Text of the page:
…that was my solution. I have been riding a 20″ folding bike that weighs 23 lb’s and can be easily taken into a building, office, or the Surfliner train (Amtrak). Sometimes I leave it parked outside the grocery store with only the handle bars folded down; most folks think the bike is broken and leave it be.

            Thinking of getting a Tern 24″ wheel folding bike for better rolling performance. It’s about the same size as a 20″‘er and is only slightly heavier.

        2. Lambert Strether

          Let’s license pedestrians, and make them sign an agreement that they consent to be tased if they violate the territorial integrity of any bike, “integrity” to be defined by the bike owner, but no greater than (say) a radius of 100 yards.

      5. different clue

        I have a crappy looking bike which is “not worth stealing”. That’s how I solve the problem.

  4. Ned Ludd

    Google, Our Patron Saint of the Closed Web

    It started innocently enough

    Some time around 2008, ICANN determined we didn’t have enough domains. So they decided to open the floodgates on so-called “generic TLDs” or “gTLDs”. Stuff like .app, .ceo, .church, and so on.

    ICANN is a non-profit created in 1998 to privatize the management of Internet names and addresses. A comment at Hacker News summarizes how companies such as Google and Amazon will have exclusive control over some of the new Internet names being created by ICANN.

    [S]everal large companies, Google and Amazon most brazenly, shoved themselves through some loopholes and created a category that was never supposed to exist.

    The unfortunate fact is that the ICANN board is pretty spineless, and had no desire to restate the rules to prevent the private domination of generic terms (for example, Amazon wants to control the Chinese word for book, which is pretty aggressive for a company from Seattle when the Chinese invented moveable type). The board was so completely dedicated to moving forward that they endorsed the idea of the winner takes all auction and punted all of their responsibility for choosing which applicants would actually provide the most value to the world. Open small applicants have to win the auction using funds drawn from a business model of selling domains. These closed generic applicants can throw tens of millions of dollars at the auctions based upon the value of having a monopoly on a term like .app, .search or .secure.

  5. MartyH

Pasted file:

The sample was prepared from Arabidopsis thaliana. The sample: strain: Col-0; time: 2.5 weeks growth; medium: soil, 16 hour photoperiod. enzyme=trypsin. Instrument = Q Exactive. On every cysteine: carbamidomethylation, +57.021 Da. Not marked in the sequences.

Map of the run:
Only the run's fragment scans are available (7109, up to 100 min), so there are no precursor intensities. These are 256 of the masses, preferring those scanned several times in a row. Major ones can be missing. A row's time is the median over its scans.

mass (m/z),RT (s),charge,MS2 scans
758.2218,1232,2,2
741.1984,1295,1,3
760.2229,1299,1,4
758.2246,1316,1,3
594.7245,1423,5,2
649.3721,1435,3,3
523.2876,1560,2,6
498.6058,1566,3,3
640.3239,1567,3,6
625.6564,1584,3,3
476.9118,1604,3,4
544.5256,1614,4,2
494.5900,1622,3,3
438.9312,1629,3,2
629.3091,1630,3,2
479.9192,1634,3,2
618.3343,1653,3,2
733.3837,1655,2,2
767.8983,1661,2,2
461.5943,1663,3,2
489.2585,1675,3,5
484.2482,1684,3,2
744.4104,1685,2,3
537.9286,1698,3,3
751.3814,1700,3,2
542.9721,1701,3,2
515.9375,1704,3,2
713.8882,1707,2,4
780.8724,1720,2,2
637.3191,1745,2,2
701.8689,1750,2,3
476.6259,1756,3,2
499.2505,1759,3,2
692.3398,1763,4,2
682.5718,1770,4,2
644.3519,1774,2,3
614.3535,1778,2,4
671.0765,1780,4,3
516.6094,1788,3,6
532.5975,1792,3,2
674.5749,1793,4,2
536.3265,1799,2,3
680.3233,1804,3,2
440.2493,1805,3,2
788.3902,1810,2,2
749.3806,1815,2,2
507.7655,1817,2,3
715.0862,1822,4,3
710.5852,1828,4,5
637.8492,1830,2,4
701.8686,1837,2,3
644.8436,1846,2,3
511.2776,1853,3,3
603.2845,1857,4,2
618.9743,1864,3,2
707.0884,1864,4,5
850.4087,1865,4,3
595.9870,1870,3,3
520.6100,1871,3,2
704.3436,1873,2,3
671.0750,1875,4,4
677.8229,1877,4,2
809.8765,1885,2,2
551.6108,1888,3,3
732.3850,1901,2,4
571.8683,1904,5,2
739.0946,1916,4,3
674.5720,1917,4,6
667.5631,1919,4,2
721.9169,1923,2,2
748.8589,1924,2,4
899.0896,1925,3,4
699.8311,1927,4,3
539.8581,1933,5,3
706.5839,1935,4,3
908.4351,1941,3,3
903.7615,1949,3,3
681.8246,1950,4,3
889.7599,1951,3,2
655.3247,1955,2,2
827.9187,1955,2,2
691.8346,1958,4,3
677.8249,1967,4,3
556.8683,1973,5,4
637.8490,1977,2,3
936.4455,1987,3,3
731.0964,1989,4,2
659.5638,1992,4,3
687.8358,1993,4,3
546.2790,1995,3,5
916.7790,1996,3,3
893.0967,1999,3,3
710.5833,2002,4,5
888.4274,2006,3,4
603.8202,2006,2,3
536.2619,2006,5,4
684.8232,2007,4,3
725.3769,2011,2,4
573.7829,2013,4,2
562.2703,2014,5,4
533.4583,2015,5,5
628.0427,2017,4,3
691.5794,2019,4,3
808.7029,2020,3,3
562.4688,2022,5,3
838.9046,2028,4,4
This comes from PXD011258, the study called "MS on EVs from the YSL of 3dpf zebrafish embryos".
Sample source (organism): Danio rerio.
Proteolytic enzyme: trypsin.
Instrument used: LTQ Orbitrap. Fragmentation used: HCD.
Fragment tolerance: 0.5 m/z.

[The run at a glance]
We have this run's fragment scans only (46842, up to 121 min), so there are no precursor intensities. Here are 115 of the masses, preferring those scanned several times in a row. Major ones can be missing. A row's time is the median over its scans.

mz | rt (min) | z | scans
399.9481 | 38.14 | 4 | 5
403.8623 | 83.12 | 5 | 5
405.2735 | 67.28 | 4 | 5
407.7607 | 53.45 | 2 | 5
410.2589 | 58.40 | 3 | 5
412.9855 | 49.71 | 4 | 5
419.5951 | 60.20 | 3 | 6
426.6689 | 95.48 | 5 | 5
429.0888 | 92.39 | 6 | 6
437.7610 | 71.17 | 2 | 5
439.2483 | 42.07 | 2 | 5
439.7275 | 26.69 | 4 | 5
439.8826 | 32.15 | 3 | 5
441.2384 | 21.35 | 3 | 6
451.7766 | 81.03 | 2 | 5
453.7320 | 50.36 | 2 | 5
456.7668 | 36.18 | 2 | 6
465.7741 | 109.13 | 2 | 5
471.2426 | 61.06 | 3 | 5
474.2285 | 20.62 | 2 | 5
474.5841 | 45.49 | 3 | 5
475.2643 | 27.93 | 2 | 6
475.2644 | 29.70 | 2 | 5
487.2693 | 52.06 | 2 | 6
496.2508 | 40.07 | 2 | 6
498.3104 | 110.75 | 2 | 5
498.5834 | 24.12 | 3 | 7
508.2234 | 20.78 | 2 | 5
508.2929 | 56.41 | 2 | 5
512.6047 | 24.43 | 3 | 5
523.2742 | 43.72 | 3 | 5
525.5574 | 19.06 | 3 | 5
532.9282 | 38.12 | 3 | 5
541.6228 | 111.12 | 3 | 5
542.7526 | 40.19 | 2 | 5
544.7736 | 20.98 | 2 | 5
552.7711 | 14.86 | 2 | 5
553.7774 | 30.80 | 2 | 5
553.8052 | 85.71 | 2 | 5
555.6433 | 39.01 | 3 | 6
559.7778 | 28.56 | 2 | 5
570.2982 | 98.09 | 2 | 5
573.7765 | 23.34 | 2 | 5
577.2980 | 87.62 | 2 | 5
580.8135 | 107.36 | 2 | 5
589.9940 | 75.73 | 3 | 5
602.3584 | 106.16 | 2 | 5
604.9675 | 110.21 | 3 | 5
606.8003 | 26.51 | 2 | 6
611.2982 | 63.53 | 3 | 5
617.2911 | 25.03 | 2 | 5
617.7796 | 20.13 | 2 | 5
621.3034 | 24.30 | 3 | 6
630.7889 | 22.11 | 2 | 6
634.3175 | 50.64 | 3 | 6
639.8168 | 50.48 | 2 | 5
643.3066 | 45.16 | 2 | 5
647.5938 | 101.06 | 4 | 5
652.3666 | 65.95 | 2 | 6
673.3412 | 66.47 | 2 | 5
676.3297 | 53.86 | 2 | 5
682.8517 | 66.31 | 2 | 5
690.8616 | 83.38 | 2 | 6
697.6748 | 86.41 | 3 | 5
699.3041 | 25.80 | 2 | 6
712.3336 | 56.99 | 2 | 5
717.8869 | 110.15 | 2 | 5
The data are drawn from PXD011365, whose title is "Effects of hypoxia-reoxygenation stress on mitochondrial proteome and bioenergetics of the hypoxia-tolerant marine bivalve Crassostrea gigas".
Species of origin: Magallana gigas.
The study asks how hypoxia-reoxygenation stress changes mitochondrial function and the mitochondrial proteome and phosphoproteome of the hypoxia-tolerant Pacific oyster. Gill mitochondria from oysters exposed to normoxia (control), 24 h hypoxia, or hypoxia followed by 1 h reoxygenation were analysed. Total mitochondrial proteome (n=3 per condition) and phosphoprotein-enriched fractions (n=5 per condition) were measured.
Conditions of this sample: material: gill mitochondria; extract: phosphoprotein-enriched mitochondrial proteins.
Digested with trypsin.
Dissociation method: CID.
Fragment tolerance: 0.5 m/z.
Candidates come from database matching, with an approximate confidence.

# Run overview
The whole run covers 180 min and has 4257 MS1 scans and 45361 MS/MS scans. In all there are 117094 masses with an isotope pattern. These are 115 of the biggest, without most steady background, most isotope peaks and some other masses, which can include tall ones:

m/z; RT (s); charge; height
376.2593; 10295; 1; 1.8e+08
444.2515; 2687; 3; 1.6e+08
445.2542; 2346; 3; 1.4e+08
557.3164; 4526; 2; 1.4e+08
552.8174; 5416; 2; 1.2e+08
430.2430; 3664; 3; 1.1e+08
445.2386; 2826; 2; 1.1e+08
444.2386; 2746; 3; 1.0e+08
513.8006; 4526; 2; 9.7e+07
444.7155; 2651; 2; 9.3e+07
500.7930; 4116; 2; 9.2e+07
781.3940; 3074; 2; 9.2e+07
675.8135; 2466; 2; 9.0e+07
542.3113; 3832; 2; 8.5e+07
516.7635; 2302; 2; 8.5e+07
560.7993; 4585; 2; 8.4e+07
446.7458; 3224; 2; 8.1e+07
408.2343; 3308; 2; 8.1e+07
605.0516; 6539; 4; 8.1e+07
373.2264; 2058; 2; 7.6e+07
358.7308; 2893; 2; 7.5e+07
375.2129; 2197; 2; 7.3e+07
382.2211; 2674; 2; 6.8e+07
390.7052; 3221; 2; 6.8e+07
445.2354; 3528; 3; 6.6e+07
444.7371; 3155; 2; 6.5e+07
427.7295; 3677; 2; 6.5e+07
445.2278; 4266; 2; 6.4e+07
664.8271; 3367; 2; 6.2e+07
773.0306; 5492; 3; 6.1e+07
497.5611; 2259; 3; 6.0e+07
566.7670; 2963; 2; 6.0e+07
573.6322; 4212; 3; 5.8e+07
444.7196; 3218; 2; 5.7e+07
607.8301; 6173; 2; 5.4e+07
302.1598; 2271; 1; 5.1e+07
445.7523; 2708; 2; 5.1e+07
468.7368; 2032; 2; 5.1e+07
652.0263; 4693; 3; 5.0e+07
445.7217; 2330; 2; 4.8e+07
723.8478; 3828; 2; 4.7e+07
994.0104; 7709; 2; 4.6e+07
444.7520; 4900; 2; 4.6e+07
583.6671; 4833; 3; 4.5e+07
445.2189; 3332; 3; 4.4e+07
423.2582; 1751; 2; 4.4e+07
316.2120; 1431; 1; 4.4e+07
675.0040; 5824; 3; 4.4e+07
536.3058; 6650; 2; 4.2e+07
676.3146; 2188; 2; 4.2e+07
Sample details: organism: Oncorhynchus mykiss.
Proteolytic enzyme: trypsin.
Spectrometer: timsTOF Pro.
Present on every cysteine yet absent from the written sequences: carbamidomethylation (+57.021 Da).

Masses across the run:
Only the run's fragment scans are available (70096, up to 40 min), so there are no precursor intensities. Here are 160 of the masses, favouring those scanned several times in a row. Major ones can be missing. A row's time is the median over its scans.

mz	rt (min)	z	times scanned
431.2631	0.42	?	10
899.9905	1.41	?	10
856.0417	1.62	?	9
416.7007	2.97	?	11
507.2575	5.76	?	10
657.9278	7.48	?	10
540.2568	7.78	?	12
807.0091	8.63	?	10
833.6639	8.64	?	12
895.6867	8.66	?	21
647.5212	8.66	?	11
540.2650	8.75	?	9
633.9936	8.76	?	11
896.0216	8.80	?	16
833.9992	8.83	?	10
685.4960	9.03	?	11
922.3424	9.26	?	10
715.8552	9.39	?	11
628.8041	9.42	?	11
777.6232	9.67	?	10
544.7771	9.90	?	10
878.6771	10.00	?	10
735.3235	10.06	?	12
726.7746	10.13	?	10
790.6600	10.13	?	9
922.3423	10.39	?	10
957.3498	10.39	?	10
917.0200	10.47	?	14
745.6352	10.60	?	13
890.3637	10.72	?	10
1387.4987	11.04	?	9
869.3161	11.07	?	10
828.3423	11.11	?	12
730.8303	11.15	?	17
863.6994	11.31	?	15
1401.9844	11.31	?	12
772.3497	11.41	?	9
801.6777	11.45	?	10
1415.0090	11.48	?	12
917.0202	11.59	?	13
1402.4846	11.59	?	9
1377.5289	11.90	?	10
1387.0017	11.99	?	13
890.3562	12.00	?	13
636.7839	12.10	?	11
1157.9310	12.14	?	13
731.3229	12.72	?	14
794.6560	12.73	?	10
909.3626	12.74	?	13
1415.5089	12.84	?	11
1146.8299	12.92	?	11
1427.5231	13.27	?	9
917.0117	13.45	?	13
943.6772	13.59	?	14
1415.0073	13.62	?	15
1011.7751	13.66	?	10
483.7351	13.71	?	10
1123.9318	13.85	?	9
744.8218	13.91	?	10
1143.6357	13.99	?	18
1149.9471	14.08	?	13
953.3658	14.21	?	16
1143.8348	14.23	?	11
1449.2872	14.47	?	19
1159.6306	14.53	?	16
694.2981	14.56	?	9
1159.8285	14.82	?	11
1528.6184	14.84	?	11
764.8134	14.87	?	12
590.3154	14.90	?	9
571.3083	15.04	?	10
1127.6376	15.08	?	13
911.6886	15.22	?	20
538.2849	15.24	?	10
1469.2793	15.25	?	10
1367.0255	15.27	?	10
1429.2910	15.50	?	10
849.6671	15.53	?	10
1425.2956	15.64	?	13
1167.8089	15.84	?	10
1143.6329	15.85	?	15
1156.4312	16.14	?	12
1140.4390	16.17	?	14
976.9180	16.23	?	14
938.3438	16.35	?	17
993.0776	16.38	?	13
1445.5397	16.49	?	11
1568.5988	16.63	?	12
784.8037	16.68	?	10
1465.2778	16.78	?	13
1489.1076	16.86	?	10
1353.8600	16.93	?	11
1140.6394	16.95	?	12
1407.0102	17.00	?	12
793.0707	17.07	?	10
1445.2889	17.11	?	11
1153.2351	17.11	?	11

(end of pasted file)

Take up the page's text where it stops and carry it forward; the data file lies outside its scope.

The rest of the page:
The Izabel Kaminskaya piece, “When the commodity rents stop flowing …” is very powerful. The judgement of “legal” as repressive and rentier-biased strikes a deep chord! The specific removes claims that such things don’t or can’t happen. It is a simple and strong repudiation of one of the key tenets of Neo-Classical Economics (IMHO).

    I have this on the short-list for my economic counter-parties.

  6. BDBlue

    On stigmatizing obesity as a physician, while I generally loath TEDtalks, I like this one by Dr. Peter Attia – here , in which he admits how harshly he judged an obese patient early in his career only to develop some of the same health problems despite doing everything “right”. He now questions what we’re told is “right”, but that’s not the focus of the talk.

    1. MyLessThanPrimeBeef

      In general, we need more wisdom in the world, including physicians.

      Be wise, but don’t be a wise guy.

      Intelligence is not enough. Don’t overlook compassion.

  7. jgordon

    Chris Christie reminds me a lot of Baron Harkonnen. It’s stunning to me that some people are willing to support him.

    On that topic Americans seem to have an incredibly high tolerance for criminal, or worse–unethical, behavior in elites. I don’t really get it myself but it does tend to foster the feeling in me that Americans in general are too stupid to exist long term.

  8. D. Mathews

    WSJ: Doral Bank in Puerto Rico was closed by regulators Friday, with a botched announcement of its failure culminating years of turmoil that cost investors, including Goldman Sachs Group Inc. and Marathon Asset Management, hundreds of millions of dollars. The failure of the bank, which had $5.9 billion in assets, was the largest in the U.S. since 2010.

  9. MikeNY

    Re: Dudley and the Fed.

    I can no longer even muster a sigh of despair. We are now within about 100 pts of S&P 2200, which Grantham et al flag as definitive two-sigma bubbleland. Obviously the Fed wants more. Grantham (as he is wont to do) may underestimate the vitality of the air(head) flow.